by Bud Smith
Ever wondered how February 14 became, the day on which we celebrate and explore love in all its many ideals, Valentines Day.
There are many differing opinions on how Valentines Day started.
One story say that when the Roman Empire reigned, a festival every February was held in honour of the God of Fertility and during this time, young men would choose their mate. When a Emperor named Claudius can around, he outlawed all marriages in fear that the men would not be able to fight. Young couples still fell in love though and still wished to marry and they took these desires to the Catholic Bishop Valentine who, understanding love, began to secretly marry couples. When Claudius found out, he had Valentine arrested and ordered put to death. While waiting in jail, Valentine began exchanging letters with the jailers daughter and soon had fallen in love with her. The day he was to be beheaded, he wrote her one last note and signed it: From Your Valentine.
Another story points to Christianity in 496 A.D outlawing the pagan Lupercian Festival and replacing it with a day in February to honour the martyr St. Valentine.
A third story as to the origin of passing out cards stems from a French Count who was captured and imprisoned in London. From his cell he wrote his wife letters, including a passionate set of poems which he sent to her in February.
At the turn of the century, a new form of Valentines Day card appeared the Penny Dreadful. Up until this point, cards were relatively expensive but the Penny Dreadful changed all that. They were just what the name implied, costing only one cent and completely bad. The cards were cheaply made, the artwork was amateurish and the colouring was uneven. On top of that the verses printed on them were not the most romantic of prose. They were more often insults, taking swipes at old maids, teachers and the like. Still their low cost kept them popular for years.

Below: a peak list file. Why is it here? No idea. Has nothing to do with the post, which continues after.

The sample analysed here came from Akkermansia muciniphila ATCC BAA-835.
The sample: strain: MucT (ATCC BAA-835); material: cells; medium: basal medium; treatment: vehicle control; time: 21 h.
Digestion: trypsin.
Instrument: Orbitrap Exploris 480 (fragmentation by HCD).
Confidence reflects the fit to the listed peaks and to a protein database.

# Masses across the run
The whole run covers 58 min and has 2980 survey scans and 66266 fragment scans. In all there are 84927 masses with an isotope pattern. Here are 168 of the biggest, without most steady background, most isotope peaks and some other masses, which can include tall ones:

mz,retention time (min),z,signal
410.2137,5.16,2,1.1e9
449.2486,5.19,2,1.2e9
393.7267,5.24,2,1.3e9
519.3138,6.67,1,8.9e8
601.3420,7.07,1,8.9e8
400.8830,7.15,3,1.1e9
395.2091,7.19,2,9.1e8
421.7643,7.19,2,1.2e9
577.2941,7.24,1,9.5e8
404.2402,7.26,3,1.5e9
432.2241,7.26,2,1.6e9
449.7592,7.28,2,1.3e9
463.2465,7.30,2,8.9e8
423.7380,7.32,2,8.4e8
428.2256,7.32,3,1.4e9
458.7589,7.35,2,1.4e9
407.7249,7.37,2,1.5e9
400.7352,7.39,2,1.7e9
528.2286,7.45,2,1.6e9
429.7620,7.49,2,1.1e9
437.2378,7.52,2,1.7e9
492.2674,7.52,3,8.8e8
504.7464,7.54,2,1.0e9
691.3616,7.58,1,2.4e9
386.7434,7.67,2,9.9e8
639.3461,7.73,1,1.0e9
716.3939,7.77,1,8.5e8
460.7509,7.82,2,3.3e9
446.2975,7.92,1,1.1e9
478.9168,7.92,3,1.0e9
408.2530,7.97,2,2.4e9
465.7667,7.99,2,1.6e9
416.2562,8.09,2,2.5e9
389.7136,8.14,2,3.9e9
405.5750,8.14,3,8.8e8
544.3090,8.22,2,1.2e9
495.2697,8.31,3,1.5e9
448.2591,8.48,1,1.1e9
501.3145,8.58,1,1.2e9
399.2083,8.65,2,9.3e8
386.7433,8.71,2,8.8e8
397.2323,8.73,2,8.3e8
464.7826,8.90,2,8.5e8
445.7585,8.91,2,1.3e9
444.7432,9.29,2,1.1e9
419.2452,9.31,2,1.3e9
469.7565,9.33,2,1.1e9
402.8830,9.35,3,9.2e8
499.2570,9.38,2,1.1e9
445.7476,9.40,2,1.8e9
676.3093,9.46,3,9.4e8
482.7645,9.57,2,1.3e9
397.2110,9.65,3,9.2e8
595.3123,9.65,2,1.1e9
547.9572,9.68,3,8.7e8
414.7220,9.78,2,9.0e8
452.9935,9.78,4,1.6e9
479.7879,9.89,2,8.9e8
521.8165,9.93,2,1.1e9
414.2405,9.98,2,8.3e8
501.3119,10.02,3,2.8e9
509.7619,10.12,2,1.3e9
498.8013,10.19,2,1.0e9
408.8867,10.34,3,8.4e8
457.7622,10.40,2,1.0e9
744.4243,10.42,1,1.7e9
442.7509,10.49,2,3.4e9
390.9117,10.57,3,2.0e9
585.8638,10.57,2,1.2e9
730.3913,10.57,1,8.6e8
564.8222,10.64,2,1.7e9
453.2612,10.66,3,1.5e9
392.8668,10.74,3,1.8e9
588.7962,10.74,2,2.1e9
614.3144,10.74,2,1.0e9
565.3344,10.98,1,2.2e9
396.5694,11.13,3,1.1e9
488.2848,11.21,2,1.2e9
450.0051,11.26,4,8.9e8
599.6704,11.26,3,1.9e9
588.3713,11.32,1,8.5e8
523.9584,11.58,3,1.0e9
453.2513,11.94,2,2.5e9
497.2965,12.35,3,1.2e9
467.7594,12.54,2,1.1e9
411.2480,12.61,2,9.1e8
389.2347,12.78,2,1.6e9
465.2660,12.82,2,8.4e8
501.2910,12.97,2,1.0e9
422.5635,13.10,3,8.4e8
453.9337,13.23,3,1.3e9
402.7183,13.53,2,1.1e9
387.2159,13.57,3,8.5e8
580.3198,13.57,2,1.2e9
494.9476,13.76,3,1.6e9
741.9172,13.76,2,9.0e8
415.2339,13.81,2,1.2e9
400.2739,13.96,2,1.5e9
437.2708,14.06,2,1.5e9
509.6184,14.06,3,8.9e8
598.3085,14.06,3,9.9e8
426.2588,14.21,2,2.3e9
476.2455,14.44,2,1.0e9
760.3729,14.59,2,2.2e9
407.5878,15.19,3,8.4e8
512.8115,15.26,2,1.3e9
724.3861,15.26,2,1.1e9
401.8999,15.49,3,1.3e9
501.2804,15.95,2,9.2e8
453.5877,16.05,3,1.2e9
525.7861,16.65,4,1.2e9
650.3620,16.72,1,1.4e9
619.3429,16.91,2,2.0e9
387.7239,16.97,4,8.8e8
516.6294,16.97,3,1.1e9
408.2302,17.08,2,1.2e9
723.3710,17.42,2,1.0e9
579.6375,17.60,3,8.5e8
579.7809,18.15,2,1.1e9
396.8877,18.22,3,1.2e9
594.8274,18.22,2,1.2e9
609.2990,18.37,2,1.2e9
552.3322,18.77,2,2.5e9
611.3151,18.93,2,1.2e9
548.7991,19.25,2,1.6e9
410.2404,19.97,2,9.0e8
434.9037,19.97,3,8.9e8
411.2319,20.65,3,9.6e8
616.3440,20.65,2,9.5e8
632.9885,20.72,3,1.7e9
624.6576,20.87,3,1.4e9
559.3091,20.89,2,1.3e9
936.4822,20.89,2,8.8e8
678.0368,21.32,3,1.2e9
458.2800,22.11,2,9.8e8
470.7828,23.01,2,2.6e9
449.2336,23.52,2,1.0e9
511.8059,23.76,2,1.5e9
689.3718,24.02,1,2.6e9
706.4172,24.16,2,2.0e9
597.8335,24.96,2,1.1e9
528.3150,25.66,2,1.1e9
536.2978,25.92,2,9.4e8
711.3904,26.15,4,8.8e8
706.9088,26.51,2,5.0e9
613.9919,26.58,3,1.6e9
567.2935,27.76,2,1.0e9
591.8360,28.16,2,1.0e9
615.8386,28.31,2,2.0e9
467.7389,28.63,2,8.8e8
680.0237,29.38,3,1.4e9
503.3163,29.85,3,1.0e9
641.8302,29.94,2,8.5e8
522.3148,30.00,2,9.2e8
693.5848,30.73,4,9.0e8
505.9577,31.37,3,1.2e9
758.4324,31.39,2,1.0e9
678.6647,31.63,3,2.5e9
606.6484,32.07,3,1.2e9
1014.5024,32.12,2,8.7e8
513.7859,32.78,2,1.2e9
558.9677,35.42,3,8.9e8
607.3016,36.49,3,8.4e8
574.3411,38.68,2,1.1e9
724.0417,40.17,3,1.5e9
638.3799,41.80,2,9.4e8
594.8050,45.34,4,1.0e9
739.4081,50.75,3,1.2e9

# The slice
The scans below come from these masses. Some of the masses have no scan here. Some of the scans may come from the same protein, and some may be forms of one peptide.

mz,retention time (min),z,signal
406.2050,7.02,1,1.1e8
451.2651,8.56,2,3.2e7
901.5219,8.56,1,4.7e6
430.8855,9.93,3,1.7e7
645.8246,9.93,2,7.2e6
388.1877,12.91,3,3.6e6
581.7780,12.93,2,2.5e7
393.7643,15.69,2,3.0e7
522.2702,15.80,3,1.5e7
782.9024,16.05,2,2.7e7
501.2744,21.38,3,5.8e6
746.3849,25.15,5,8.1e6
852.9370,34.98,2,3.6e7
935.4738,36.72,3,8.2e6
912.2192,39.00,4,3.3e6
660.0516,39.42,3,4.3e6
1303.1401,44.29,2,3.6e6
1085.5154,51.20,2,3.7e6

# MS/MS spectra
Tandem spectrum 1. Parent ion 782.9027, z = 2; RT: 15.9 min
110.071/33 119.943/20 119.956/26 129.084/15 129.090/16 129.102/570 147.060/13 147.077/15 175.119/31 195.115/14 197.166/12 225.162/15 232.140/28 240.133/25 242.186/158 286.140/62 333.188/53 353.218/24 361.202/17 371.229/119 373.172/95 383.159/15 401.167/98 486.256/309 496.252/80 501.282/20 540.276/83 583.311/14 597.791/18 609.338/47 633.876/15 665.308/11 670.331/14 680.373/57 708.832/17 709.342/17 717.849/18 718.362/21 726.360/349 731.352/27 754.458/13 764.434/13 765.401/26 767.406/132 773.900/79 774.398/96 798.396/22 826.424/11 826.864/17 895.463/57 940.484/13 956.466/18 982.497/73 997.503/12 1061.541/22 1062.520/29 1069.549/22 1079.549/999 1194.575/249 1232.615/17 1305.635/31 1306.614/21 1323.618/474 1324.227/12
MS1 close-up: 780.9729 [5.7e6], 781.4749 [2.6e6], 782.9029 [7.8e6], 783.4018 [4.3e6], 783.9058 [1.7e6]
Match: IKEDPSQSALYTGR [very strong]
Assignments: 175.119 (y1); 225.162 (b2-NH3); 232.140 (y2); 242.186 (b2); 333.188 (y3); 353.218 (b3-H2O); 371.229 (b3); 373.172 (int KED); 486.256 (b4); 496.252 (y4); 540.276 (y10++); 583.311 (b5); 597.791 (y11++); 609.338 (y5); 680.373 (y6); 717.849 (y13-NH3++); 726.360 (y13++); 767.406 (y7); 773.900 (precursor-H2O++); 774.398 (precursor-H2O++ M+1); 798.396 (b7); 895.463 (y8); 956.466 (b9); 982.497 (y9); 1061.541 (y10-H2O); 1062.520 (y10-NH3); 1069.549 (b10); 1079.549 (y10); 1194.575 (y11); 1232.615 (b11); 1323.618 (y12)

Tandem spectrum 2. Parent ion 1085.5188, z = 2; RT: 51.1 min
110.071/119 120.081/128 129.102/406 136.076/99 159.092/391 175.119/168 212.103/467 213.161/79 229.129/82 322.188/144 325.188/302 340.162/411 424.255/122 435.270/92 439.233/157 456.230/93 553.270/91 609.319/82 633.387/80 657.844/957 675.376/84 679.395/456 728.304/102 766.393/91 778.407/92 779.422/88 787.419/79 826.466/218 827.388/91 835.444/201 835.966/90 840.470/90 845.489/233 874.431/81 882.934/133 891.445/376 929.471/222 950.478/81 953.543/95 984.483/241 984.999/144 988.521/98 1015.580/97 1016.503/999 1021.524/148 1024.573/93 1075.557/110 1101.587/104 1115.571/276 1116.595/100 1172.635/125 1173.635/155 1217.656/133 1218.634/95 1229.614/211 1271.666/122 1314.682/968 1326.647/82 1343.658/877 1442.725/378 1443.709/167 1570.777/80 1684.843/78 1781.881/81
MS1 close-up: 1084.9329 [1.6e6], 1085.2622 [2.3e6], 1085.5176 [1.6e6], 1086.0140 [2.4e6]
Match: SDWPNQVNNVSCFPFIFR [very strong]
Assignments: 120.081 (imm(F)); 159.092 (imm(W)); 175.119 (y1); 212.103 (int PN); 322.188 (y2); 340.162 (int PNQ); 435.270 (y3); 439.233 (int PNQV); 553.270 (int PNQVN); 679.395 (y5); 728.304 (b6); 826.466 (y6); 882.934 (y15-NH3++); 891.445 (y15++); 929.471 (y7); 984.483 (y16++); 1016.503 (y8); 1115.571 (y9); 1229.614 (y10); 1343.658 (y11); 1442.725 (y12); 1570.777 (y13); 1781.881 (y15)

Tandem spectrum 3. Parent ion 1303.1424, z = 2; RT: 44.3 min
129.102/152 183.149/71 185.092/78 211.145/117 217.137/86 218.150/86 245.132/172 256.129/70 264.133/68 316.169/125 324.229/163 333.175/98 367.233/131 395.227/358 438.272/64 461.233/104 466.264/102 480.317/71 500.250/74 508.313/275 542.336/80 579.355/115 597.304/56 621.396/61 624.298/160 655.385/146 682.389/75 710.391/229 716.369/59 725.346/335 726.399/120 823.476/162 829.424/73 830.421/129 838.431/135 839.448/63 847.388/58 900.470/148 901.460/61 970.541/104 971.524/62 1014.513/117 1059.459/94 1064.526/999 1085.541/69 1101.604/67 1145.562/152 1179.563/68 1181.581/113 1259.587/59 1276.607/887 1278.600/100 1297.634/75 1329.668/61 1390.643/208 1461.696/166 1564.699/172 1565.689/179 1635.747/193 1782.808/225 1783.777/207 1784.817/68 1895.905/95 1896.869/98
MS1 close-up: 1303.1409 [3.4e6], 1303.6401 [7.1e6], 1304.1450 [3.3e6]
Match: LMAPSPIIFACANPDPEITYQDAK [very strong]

For hundreds of years, Valentines Day has been a day of symbols. You can hardly go through the day without seeing a rose (as a symbol to Venus, the Goddess of Love), images of doves and lovebirds (who mate for life) or hearts. The heart was thought to be the centre of all emotion. People believed that when they gave a heart, they were truly giving all of the love and emotion that they possibly could give.
Its past aside, Valentines Day is the second the most popular card sending holiday just behind Christmas with one billion a cards sent a year. When the calendar turns to February, we start to think of love. February has for centuries been designated the month for lovers, with the primary celebration being on February 14, St. Valentines Day. We send cards, flowers, and candy and our children give out Valentines in school. Valentines Day reminds us to tell our loved ones just how much we care about them.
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